At the Basingstoke Odeon the other night, in an almost empty cinema, I counted six advertisements for different kinds of booze (two brands of vodka, one sweet liqueur, one bourbon and two beers, as the John Lee Hooker song doesn't quite go), three or four car ads, a couple for war-fantasy computer games and one recruiting for the Royal Marines. I resisted the urge to get drunk, get behind the wheel and dream about killing. The army recruitment spot came immediately after one of the computer games; they weren't easy to tell apart. But the sly slogan for the second game was a sobering corrective: 'As close to war as you'll ever want to get.'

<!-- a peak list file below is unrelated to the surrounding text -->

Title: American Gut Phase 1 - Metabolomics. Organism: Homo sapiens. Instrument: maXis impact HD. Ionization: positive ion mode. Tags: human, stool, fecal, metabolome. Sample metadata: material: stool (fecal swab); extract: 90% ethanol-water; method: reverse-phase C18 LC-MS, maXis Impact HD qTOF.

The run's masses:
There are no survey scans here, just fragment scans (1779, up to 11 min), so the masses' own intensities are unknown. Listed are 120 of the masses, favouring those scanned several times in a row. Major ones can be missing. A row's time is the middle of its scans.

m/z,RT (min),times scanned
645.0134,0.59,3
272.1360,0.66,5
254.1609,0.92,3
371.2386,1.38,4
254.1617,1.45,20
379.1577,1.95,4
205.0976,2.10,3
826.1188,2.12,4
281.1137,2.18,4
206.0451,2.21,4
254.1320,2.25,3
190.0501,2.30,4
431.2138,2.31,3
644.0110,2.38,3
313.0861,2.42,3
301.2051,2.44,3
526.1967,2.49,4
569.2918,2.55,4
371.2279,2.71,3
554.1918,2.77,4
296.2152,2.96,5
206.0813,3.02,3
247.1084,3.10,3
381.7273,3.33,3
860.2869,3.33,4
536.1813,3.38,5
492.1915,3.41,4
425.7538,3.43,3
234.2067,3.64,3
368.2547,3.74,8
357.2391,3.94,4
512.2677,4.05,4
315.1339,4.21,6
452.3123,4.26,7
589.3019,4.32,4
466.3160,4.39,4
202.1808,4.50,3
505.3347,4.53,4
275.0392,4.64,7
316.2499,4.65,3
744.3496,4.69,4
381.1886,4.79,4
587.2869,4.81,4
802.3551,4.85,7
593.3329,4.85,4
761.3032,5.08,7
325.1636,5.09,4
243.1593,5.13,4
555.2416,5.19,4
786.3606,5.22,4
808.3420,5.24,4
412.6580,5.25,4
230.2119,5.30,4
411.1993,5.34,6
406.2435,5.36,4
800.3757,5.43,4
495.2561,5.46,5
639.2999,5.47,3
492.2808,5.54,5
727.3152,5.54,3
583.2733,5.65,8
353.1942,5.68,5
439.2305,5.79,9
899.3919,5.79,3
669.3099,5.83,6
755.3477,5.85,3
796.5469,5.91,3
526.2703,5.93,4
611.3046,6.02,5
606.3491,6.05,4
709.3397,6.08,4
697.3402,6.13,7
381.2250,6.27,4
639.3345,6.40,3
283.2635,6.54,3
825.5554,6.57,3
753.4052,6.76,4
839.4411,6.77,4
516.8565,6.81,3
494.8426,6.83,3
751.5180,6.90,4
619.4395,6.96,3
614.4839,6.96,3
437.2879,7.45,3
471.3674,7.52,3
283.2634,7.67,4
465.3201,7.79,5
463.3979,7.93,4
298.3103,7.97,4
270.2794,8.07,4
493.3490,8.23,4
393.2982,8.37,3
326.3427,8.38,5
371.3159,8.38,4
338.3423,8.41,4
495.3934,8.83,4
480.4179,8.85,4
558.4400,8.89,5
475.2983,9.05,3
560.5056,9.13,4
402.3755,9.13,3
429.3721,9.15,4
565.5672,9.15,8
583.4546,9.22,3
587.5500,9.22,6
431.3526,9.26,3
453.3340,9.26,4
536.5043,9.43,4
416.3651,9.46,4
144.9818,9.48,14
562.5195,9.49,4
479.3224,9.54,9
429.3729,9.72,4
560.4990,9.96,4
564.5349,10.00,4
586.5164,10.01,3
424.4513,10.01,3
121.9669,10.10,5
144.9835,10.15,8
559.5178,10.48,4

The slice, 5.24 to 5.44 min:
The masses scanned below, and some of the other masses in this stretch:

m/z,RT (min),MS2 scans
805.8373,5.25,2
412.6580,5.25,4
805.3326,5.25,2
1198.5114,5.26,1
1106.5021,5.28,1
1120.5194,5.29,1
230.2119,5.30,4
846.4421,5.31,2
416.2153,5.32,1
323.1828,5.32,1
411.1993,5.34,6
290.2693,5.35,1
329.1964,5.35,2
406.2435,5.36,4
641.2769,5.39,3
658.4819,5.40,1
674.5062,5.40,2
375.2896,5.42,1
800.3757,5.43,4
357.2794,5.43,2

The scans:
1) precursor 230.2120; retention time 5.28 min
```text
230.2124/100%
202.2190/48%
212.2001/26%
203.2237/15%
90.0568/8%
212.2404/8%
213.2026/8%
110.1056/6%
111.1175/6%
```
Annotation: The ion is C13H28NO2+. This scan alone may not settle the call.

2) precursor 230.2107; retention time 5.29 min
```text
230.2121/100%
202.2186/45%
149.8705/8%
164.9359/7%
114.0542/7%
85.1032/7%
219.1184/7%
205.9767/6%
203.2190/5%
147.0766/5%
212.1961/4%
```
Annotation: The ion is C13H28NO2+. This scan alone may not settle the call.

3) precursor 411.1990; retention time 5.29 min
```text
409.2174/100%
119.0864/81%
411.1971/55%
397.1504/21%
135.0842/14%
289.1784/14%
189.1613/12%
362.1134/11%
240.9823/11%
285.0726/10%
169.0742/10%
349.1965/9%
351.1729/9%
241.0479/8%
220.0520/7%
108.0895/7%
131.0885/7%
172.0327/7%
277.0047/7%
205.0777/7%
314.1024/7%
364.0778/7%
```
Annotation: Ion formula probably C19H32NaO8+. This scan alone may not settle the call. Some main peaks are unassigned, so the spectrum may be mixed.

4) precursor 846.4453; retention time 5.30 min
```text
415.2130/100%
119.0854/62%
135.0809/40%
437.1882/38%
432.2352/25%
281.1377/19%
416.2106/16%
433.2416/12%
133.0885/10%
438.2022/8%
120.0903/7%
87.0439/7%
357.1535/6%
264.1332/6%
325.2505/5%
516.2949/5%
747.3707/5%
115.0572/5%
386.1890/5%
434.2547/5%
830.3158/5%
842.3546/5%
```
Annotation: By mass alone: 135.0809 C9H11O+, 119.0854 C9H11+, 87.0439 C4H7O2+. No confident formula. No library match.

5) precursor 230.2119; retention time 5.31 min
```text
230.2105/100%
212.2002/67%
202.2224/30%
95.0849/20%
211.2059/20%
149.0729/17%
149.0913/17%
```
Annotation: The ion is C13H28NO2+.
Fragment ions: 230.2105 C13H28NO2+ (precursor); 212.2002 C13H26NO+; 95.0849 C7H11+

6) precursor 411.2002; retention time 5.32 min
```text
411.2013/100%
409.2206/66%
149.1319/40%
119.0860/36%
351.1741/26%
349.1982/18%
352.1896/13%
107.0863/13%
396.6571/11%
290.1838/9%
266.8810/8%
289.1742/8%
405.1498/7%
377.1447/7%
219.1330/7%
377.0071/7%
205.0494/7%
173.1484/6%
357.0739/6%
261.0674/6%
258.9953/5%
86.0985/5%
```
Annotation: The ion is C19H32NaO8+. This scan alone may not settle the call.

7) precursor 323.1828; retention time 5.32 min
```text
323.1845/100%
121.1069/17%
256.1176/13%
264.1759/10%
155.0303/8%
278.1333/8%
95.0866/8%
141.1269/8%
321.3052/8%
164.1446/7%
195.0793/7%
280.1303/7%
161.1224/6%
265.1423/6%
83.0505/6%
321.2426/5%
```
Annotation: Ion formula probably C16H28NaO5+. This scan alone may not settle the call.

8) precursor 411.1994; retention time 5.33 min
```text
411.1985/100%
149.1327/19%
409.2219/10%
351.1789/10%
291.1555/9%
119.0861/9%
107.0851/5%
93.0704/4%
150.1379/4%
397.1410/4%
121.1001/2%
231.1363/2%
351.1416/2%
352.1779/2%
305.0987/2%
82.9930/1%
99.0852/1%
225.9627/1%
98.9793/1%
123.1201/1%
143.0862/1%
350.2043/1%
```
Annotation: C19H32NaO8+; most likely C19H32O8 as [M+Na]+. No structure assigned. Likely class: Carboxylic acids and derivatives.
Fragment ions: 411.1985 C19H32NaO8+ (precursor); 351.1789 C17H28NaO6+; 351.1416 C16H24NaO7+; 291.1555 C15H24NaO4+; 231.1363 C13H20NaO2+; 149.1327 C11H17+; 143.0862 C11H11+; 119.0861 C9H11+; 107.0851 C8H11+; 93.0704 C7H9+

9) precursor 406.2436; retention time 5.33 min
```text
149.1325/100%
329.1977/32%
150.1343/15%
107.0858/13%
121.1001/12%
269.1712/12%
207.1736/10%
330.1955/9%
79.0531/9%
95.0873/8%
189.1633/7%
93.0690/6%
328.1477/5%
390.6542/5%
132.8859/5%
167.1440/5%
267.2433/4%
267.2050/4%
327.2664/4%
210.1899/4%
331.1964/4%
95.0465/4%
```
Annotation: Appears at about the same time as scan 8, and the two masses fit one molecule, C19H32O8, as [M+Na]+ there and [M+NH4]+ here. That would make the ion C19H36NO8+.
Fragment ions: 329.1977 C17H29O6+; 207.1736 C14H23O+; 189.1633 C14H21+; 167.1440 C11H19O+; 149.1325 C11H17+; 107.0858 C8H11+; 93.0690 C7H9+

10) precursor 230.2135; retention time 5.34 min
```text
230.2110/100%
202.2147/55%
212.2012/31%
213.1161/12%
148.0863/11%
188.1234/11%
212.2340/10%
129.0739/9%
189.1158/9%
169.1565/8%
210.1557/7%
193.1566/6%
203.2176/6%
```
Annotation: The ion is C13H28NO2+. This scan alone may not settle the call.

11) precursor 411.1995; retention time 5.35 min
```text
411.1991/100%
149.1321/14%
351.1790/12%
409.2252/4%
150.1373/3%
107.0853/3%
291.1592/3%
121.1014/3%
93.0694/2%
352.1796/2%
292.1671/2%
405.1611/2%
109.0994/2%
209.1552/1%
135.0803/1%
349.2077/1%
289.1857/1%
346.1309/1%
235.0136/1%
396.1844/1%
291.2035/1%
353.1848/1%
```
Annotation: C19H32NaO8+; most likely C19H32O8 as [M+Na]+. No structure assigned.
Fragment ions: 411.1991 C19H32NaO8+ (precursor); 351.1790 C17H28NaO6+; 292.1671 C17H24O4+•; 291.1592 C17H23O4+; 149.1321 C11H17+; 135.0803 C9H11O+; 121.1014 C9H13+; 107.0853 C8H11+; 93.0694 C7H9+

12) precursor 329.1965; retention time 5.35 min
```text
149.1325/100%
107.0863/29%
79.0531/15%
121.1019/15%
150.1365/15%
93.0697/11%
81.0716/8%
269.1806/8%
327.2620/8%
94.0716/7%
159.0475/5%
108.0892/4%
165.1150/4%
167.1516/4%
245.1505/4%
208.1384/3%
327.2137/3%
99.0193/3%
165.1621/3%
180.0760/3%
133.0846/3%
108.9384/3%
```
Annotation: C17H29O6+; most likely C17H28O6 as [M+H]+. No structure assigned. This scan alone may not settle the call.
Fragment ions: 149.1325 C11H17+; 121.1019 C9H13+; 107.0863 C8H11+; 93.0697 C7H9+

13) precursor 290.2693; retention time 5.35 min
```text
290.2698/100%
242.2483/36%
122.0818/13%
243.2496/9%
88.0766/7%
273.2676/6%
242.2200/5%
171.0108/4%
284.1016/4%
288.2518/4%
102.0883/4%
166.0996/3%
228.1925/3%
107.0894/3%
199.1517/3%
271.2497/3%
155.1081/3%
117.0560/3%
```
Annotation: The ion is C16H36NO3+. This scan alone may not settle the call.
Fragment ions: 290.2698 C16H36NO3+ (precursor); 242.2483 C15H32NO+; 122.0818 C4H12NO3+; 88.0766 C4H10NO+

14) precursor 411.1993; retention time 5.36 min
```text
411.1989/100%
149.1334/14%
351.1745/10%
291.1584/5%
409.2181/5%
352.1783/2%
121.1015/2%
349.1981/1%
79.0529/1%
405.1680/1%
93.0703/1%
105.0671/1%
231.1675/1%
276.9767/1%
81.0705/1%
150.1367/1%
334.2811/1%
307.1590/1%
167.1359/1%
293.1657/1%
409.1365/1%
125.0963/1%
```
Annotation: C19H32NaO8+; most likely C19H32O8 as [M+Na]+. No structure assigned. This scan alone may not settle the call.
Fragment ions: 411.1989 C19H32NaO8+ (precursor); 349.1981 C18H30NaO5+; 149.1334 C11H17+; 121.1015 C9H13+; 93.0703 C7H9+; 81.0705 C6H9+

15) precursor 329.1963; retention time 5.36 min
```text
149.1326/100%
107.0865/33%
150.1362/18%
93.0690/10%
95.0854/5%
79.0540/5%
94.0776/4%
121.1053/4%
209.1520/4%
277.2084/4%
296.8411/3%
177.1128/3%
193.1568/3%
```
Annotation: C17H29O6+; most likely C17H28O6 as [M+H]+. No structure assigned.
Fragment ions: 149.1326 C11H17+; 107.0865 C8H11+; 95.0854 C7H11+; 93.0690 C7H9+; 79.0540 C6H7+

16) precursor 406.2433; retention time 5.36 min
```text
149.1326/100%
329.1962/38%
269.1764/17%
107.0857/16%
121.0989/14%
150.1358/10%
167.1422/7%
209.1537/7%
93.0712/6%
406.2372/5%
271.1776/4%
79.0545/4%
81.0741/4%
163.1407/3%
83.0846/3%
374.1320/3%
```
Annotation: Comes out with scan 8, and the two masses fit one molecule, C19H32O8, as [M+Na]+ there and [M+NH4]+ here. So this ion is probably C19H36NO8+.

The movie that followed, Jennifer's Body, has been a massive flop. This is largely because the target audience, as the ads at the Odeon would seem to bear out, has been teenage boys and young men. But if the marketing team at Twentieth Century Fox had been able to see beyond the horror clichés that the film rather cleverly plays around with, they might have realised that a story about the end of a friendship between two teenage girls isn't, unfortunately, the kind of thing that teenage boys usually go for.